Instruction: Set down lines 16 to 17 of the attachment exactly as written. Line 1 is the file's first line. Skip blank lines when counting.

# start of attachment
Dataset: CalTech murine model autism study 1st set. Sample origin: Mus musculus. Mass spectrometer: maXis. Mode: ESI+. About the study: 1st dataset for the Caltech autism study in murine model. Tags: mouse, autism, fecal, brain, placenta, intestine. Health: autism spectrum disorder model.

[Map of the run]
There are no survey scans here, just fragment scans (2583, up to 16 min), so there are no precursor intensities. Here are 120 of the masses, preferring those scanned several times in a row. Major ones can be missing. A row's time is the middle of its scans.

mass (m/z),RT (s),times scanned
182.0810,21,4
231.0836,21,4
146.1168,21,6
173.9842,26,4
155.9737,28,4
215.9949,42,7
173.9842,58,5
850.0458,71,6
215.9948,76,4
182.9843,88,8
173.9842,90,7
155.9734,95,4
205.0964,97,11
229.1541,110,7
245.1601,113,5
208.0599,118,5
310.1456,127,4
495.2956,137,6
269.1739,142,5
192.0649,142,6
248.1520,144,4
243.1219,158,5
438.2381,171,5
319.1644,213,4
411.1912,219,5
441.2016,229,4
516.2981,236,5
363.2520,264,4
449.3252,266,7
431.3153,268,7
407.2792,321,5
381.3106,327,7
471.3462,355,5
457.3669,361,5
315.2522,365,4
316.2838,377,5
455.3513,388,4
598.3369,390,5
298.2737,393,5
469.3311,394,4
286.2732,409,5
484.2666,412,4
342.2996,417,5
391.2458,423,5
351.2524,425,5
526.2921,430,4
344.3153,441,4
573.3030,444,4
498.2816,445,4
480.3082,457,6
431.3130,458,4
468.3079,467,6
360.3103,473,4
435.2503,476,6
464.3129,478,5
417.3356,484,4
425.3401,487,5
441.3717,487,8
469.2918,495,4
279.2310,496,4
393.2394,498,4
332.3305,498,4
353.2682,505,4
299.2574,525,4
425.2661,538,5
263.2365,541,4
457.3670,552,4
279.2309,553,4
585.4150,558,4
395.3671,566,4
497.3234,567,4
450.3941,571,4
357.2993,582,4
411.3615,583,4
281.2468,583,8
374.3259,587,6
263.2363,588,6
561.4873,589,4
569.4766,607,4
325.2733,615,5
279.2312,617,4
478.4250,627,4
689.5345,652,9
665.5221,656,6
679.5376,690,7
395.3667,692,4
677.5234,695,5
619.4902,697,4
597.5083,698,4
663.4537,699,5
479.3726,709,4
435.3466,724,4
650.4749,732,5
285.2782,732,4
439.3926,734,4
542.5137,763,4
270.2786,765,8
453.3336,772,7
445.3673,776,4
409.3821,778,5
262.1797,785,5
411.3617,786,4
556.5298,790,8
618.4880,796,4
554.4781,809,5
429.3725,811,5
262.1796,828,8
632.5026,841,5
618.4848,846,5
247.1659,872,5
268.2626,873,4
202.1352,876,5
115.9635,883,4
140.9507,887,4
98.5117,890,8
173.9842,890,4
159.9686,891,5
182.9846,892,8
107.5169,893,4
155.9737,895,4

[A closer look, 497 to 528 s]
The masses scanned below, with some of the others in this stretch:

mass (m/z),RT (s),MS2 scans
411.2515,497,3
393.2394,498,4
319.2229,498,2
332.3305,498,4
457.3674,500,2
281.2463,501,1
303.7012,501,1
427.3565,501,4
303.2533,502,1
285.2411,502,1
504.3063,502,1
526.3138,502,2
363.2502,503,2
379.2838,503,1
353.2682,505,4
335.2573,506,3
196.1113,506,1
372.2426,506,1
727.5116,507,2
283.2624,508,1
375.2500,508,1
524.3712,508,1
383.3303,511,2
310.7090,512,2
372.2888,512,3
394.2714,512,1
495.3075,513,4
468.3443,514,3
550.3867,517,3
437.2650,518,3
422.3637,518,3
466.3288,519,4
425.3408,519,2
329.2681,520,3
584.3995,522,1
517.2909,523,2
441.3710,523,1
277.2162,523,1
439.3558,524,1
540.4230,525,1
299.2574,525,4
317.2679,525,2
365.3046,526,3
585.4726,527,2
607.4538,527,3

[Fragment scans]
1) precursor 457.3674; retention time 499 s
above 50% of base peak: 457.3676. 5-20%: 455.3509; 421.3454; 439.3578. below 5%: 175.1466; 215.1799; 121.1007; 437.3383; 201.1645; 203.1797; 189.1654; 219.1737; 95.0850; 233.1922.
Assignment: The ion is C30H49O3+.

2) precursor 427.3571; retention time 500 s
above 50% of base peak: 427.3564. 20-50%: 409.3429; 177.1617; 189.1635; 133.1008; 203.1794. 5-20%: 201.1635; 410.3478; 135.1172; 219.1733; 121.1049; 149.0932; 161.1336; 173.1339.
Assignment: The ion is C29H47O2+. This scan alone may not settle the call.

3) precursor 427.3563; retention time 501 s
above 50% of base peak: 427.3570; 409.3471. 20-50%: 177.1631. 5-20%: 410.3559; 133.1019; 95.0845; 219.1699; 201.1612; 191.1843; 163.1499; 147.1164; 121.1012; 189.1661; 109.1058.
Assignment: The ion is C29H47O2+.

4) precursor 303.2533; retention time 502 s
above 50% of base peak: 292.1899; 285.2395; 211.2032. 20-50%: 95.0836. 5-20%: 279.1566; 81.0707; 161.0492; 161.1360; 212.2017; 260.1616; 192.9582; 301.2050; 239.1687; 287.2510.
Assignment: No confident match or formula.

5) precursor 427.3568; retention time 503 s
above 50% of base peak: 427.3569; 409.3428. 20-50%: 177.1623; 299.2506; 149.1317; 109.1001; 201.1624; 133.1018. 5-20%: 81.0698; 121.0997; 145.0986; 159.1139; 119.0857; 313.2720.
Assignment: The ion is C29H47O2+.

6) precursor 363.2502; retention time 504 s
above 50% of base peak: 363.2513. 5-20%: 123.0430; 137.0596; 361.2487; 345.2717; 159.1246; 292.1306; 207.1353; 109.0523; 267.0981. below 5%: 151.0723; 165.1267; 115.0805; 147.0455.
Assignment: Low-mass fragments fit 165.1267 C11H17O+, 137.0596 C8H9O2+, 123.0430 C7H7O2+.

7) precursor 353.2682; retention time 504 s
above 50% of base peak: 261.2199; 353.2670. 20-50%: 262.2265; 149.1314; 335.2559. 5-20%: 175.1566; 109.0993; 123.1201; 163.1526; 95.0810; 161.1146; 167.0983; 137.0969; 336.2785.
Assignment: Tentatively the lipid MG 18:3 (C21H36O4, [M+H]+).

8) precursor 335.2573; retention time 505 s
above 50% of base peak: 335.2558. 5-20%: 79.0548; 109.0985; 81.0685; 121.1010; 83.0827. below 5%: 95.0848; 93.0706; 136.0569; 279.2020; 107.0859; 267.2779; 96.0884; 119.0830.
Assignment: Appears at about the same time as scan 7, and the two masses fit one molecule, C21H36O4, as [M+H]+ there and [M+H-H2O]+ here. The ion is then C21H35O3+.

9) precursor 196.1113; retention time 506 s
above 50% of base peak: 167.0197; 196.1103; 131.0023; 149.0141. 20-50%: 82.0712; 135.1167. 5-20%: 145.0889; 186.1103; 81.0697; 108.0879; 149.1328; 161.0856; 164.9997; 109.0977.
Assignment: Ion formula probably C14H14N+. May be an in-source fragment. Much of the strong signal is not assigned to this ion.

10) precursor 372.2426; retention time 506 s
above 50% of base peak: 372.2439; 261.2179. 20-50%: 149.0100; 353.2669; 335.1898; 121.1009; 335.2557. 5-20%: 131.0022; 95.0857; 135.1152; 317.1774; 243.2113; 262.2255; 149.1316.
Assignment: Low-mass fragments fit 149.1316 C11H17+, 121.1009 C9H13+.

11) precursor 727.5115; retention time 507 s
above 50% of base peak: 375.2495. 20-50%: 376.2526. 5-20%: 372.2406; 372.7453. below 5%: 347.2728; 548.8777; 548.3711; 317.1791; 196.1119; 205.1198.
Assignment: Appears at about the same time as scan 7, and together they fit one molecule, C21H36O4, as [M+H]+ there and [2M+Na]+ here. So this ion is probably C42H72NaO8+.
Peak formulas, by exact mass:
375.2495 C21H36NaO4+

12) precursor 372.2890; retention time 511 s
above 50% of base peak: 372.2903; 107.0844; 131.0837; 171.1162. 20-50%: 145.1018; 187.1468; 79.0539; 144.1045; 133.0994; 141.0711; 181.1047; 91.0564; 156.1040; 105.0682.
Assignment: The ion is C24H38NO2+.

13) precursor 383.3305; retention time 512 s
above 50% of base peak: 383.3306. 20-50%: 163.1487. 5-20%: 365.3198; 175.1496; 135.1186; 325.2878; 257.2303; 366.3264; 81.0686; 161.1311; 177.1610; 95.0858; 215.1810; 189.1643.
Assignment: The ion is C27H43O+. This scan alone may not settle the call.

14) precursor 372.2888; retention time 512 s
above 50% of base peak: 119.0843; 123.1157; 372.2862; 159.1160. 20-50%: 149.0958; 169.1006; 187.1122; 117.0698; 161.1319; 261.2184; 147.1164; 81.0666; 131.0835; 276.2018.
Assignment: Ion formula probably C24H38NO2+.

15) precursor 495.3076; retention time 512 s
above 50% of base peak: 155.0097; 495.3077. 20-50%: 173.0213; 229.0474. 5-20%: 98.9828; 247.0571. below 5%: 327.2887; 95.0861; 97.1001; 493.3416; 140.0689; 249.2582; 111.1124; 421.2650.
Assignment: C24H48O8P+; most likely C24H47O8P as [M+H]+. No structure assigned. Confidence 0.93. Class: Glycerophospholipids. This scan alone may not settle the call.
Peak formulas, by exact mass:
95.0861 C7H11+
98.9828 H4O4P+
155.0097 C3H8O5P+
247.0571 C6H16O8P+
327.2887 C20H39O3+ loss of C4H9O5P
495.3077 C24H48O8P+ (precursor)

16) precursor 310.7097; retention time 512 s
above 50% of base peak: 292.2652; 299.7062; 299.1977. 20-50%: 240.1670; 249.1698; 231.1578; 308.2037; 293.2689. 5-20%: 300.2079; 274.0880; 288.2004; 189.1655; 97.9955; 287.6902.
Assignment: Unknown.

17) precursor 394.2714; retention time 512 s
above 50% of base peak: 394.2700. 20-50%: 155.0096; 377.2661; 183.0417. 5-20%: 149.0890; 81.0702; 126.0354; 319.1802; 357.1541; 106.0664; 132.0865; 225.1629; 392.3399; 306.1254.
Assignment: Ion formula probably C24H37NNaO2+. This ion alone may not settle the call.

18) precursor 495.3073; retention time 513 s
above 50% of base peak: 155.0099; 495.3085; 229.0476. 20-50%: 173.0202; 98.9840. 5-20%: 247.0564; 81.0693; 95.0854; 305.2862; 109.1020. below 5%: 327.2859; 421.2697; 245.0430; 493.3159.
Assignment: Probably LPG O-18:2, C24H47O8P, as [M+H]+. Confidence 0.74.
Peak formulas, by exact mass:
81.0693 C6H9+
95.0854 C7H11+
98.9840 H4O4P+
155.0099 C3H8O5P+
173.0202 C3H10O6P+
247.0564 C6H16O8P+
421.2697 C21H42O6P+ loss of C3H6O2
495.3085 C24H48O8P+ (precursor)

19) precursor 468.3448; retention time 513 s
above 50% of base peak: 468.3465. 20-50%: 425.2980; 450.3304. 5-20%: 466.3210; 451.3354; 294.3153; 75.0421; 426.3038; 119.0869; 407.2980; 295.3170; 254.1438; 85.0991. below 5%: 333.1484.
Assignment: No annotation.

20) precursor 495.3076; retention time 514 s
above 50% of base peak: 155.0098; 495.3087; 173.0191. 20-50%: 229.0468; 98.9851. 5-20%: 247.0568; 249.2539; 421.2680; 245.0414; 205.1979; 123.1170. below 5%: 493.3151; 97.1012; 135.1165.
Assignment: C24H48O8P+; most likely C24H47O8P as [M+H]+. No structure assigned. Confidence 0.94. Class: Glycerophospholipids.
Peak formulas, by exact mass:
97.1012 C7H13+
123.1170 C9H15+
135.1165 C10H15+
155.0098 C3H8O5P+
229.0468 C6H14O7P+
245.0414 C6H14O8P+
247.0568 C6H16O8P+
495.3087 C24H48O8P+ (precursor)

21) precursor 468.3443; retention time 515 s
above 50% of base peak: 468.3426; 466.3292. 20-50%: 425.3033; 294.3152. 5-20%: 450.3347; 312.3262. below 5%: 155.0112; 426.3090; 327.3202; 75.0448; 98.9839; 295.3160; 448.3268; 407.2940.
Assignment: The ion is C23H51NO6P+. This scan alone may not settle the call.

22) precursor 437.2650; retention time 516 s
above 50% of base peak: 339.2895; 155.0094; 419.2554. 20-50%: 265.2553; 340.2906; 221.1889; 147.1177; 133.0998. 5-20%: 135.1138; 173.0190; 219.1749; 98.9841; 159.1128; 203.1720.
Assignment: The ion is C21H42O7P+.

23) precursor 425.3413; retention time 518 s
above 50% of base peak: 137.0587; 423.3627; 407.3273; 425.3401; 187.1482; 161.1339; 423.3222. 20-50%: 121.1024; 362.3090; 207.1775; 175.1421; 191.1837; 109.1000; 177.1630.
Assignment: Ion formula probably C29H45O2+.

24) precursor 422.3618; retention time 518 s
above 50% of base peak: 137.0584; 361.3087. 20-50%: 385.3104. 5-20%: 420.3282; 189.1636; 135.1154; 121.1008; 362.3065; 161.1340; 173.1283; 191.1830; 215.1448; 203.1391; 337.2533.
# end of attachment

155.9734,95,4
205.0964,97,11